New Orleans Prelate Goes Online to Reach His Flock

Archdiocese Asking the Faithful to Register for Census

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NEW ORLEANS, Louisiana, OCT. 3, 2005 ( New Orleans’ archbishop is turning to the Internet to keep in touch with the faithful dispersed by Hurricane Katrina.

In a letter written nearly a month after the disaster, Archbishop Alfred Hughes invites the faithful of New Orleans to access the archdiocese’s Web site,, to receive updated information.

“Even if you do not have the capability of direct access, perhaps this will be possible through someone that you know,” he exhorts in his letter, which the Vatican Congregation for the Evangelization of Peoples carried.

The Web site asks all present and former faithful of all the parishes of the Archdiocese of New Orleans to fill out a form in order to carry out a census of the local Church. They are asked to indicate their present situation and their intention to return to their parish of origin.

“As the Archbishop of New Orleans, and a fellow evacuee, I share in your sufferings, hold you in prayer and want to serve you in your needs,” wrote Archbishop Hughes in his recent letter.

He added that the evacuees “owe great gratitude to the host dioceses [that] have welcomed and assisted us.”

“I am particularly grateful to Bishop Muench and the Diocese of Baton Rouge for the extraordinary way in which they have received more than 200,000 New Orleanians and facilitated the development of a central administration in exile for the Archdiocese,” wrote the prelate.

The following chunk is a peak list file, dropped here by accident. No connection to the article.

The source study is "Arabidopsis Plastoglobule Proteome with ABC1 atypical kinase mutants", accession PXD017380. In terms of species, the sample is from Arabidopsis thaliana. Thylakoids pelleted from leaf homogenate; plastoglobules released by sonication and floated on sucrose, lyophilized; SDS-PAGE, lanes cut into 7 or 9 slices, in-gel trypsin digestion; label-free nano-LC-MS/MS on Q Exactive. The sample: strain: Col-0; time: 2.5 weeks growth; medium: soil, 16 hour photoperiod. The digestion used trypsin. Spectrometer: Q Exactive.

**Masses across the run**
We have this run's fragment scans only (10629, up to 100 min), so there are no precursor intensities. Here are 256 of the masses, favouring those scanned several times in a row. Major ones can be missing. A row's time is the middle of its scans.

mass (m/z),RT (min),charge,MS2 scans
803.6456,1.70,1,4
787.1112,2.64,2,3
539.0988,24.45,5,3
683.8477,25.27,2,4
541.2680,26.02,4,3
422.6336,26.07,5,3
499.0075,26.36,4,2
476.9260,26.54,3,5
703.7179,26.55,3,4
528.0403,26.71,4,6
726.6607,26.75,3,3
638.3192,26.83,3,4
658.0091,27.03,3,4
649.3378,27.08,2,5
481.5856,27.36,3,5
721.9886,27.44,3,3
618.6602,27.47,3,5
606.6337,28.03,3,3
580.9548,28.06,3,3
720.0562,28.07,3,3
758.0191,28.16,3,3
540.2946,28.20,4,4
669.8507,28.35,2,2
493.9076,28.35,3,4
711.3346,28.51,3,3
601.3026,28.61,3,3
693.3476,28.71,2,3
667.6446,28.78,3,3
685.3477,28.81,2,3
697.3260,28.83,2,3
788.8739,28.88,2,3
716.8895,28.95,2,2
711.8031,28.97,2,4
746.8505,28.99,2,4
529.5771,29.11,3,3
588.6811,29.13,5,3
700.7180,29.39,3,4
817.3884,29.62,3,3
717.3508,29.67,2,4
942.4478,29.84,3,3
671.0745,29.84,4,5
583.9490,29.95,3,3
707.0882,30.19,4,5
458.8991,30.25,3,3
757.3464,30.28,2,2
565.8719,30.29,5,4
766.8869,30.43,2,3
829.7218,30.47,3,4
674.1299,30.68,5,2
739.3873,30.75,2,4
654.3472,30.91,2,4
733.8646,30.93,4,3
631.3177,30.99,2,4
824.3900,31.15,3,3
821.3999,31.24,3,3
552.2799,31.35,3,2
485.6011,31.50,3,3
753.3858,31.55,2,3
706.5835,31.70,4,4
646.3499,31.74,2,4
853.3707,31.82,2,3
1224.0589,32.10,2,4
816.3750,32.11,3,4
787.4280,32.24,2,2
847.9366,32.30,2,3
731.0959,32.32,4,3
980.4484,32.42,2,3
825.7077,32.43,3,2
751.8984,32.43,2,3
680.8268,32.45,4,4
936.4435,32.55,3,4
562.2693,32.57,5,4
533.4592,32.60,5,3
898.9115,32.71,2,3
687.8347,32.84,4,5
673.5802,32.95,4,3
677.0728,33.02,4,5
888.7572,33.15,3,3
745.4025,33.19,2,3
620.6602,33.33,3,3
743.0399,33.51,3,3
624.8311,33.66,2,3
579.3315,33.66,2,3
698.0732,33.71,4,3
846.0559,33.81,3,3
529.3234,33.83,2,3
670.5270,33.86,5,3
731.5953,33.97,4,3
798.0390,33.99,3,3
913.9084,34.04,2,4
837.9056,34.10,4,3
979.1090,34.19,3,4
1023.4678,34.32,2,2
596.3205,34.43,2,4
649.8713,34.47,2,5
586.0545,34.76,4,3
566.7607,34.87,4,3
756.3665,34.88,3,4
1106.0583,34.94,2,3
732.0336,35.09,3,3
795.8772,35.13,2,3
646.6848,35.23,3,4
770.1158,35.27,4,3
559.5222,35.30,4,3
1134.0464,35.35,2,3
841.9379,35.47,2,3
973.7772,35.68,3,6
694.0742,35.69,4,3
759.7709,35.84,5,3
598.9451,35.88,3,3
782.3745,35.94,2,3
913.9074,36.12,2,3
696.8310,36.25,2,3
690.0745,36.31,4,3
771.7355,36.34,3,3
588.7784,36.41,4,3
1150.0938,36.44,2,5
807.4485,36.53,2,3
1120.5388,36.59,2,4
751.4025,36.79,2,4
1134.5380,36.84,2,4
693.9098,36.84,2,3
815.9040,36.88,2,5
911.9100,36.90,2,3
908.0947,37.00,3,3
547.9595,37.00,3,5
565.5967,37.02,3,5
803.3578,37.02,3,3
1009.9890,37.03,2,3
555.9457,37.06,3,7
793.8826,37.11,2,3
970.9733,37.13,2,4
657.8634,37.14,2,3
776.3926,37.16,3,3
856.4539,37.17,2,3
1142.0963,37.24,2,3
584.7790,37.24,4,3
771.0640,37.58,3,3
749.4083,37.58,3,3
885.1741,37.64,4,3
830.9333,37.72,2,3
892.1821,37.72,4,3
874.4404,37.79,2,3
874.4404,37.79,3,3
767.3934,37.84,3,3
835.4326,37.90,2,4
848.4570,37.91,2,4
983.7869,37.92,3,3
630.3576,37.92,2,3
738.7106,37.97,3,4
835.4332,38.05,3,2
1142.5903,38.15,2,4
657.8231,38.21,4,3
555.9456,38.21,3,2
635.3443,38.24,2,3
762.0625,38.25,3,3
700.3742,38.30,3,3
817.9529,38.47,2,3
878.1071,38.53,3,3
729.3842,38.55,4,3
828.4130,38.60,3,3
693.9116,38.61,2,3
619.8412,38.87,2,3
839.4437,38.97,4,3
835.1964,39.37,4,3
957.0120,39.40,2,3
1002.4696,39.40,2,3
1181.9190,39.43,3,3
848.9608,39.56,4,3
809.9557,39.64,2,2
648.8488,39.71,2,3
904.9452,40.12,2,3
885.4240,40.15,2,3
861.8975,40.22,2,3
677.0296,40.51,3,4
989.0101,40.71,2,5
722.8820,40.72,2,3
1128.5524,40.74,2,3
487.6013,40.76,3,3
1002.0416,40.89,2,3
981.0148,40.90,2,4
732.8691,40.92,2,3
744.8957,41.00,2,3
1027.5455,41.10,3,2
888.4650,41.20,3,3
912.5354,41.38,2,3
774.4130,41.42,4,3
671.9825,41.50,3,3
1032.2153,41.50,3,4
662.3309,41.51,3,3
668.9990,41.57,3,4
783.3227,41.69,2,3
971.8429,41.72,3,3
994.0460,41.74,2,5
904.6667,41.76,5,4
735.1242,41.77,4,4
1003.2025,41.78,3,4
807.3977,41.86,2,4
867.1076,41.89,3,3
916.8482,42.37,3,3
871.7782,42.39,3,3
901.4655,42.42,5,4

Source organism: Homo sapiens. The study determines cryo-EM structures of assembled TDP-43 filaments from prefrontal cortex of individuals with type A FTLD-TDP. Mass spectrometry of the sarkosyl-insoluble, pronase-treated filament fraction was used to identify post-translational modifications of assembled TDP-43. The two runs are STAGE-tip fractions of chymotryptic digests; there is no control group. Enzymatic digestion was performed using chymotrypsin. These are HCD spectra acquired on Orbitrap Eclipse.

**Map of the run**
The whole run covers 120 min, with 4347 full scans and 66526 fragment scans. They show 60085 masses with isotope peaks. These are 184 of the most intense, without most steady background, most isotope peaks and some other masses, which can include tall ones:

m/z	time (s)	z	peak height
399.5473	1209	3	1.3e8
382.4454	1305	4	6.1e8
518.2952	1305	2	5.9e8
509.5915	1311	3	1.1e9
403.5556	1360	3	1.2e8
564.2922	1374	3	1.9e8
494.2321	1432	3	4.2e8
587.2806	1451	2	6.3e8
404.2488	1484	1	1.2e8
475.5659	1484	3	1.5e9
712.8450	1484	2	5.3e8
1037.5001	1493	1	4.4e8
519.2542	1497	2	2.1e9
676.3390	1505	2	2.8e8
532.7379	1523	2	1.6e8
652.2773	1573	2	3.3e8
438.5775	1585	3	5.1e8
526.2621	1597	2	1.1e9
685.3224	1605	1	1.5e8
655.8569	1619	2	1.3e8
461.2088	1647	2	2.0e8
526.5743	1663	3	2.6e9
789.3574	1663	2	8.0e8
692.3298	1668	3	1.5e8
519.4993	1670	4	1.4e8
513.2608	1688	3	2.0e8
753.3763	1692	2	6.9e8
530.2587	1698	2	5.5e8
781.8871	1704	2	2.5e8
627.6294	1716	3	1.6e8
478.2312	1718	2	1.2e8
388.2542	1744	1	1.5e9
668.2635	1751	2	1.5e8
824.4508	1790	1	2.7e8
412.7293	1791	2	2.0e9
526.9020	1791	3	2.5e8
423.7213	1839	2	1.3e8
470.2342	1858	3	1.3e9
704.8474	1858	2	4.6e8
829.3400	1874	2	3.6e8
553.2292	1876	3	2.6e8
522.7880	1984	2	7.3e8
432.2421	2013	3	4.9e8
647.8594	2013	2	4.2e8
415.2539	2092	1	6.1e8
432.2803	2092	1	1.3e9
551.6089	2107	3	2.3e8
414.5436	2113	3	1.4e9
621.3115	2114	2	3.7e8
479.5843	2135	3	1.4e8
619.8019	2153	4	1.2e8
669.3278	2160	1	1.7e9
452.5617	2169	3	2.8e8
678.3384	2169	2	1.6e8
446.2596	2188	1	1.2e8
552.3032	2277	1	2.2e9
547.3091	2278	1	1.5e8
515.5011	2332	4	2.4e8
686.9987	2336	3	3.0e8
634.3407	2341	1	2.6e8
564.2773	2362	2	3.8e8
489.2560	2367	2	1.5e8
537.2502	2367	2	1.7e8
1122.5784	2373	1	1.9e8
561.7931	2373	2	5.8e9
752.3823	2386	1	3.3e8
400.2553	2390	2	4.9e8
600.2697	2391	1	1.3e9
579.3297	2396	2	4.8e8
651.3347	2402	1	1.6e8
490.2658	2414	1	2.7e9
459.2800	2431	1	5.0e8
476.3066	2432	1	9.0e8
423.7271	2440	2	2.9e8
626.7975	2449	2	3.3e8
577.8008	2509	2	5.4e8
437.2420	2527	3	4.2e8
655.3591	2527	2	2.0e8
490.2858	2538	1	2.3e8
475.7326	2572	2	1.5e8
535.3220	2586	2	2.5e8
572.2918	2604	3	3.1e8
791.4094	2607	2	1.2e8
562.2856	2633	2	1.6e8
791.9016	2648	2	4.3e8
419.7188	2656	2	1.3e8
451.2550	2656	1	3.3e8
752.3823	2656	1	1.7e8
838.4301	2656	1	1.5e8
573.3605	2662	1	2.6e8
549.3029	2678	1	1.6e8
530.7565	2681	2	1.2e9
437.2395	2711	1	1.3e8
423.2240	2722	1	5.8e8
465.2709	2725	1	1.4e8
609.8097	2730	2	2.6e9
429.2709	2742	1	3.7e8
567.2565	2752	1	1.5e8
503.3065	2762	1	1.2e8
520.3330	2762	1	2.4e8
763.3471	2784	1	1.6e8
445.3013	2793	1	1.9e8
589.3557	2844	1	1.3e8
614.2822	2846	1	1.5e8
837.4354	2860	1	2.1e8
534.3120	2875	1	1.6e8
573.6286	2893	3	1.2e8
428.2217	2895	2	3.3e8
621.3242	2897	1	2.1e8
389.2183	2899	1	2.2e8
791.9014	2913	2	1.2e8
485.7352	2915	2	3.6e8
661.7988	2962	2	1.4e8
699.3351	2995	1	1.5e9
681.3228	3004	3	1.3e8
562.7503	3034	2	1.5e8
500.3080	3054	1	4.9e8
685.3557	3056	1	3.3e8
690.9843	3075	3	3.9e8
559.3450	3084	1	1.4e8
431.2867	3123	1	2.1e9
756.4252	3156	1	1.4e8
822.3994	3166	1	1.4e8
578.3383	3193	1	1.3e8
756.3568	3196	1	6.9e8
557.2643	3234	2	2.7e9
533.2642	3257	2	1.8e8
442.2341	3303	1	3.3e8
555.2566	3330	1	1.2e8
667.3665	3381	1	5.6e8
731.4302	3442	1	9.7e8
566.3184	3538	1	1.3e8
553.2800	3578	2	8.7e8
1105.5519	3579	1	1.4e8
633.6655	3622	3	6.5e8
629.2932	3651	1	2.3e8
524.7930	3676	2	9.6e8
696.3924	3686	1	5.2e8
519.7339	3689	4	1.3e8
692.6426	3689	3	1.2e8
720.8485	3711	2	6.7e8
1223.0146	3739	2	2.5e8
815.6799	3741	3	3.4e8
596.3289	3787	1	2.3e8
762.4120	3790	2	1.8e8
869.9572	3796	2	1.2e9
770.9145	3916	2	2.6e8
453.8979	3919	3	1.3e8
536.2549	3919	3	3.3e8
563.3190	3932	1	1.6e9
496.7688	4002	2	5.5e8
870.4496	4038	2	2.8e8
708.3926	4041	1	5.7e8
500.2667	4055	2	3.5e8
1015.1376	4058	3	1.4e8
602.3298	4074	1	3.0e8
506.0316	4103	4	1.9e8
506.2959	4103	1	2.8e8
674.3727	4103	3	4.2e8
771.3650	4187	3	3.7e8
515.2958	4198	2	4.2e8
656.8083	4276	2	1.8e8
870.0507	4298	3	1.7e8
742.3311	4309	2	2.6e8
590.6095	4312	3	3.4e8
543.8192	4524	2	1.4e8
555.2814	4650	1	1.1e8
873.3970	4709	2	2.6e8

First concern

In his “Letter to the Displaced of New Orleans,” Archbishop Hughes said that Hurricane Katrina “caused enormous suffering in the overwhelming loss of life, loss of homes, churches, schools and way of life.”

“Our first concern has been for the people: their rescue, their basic physical needs, medical care and communications with loved ones,” he continued.

Therefore, the archbishop rejoiced “in the extraordinary work that Catholic Charities of New Orleans is accomplishing in conjunction with Catholic Community Services of Baton Rouge and other relief agencies.”

Churchgoers gathered at St. Louis Cathedral for the first Sunday Mass celebrated in the landmark since the hurricane left New Orleans swamped a month ago.

“The structure which harbors the soul of our city has come back to life,” Archbishop Hughes told the 900 people on hand. “Thanks be to God.”

The cathedral in the French Quarter was originally built in 1727. The first Church of St. Louis lasted 61 years, until it was destroyed by fire. The triple-spired cathedral was rebuilt on the same location.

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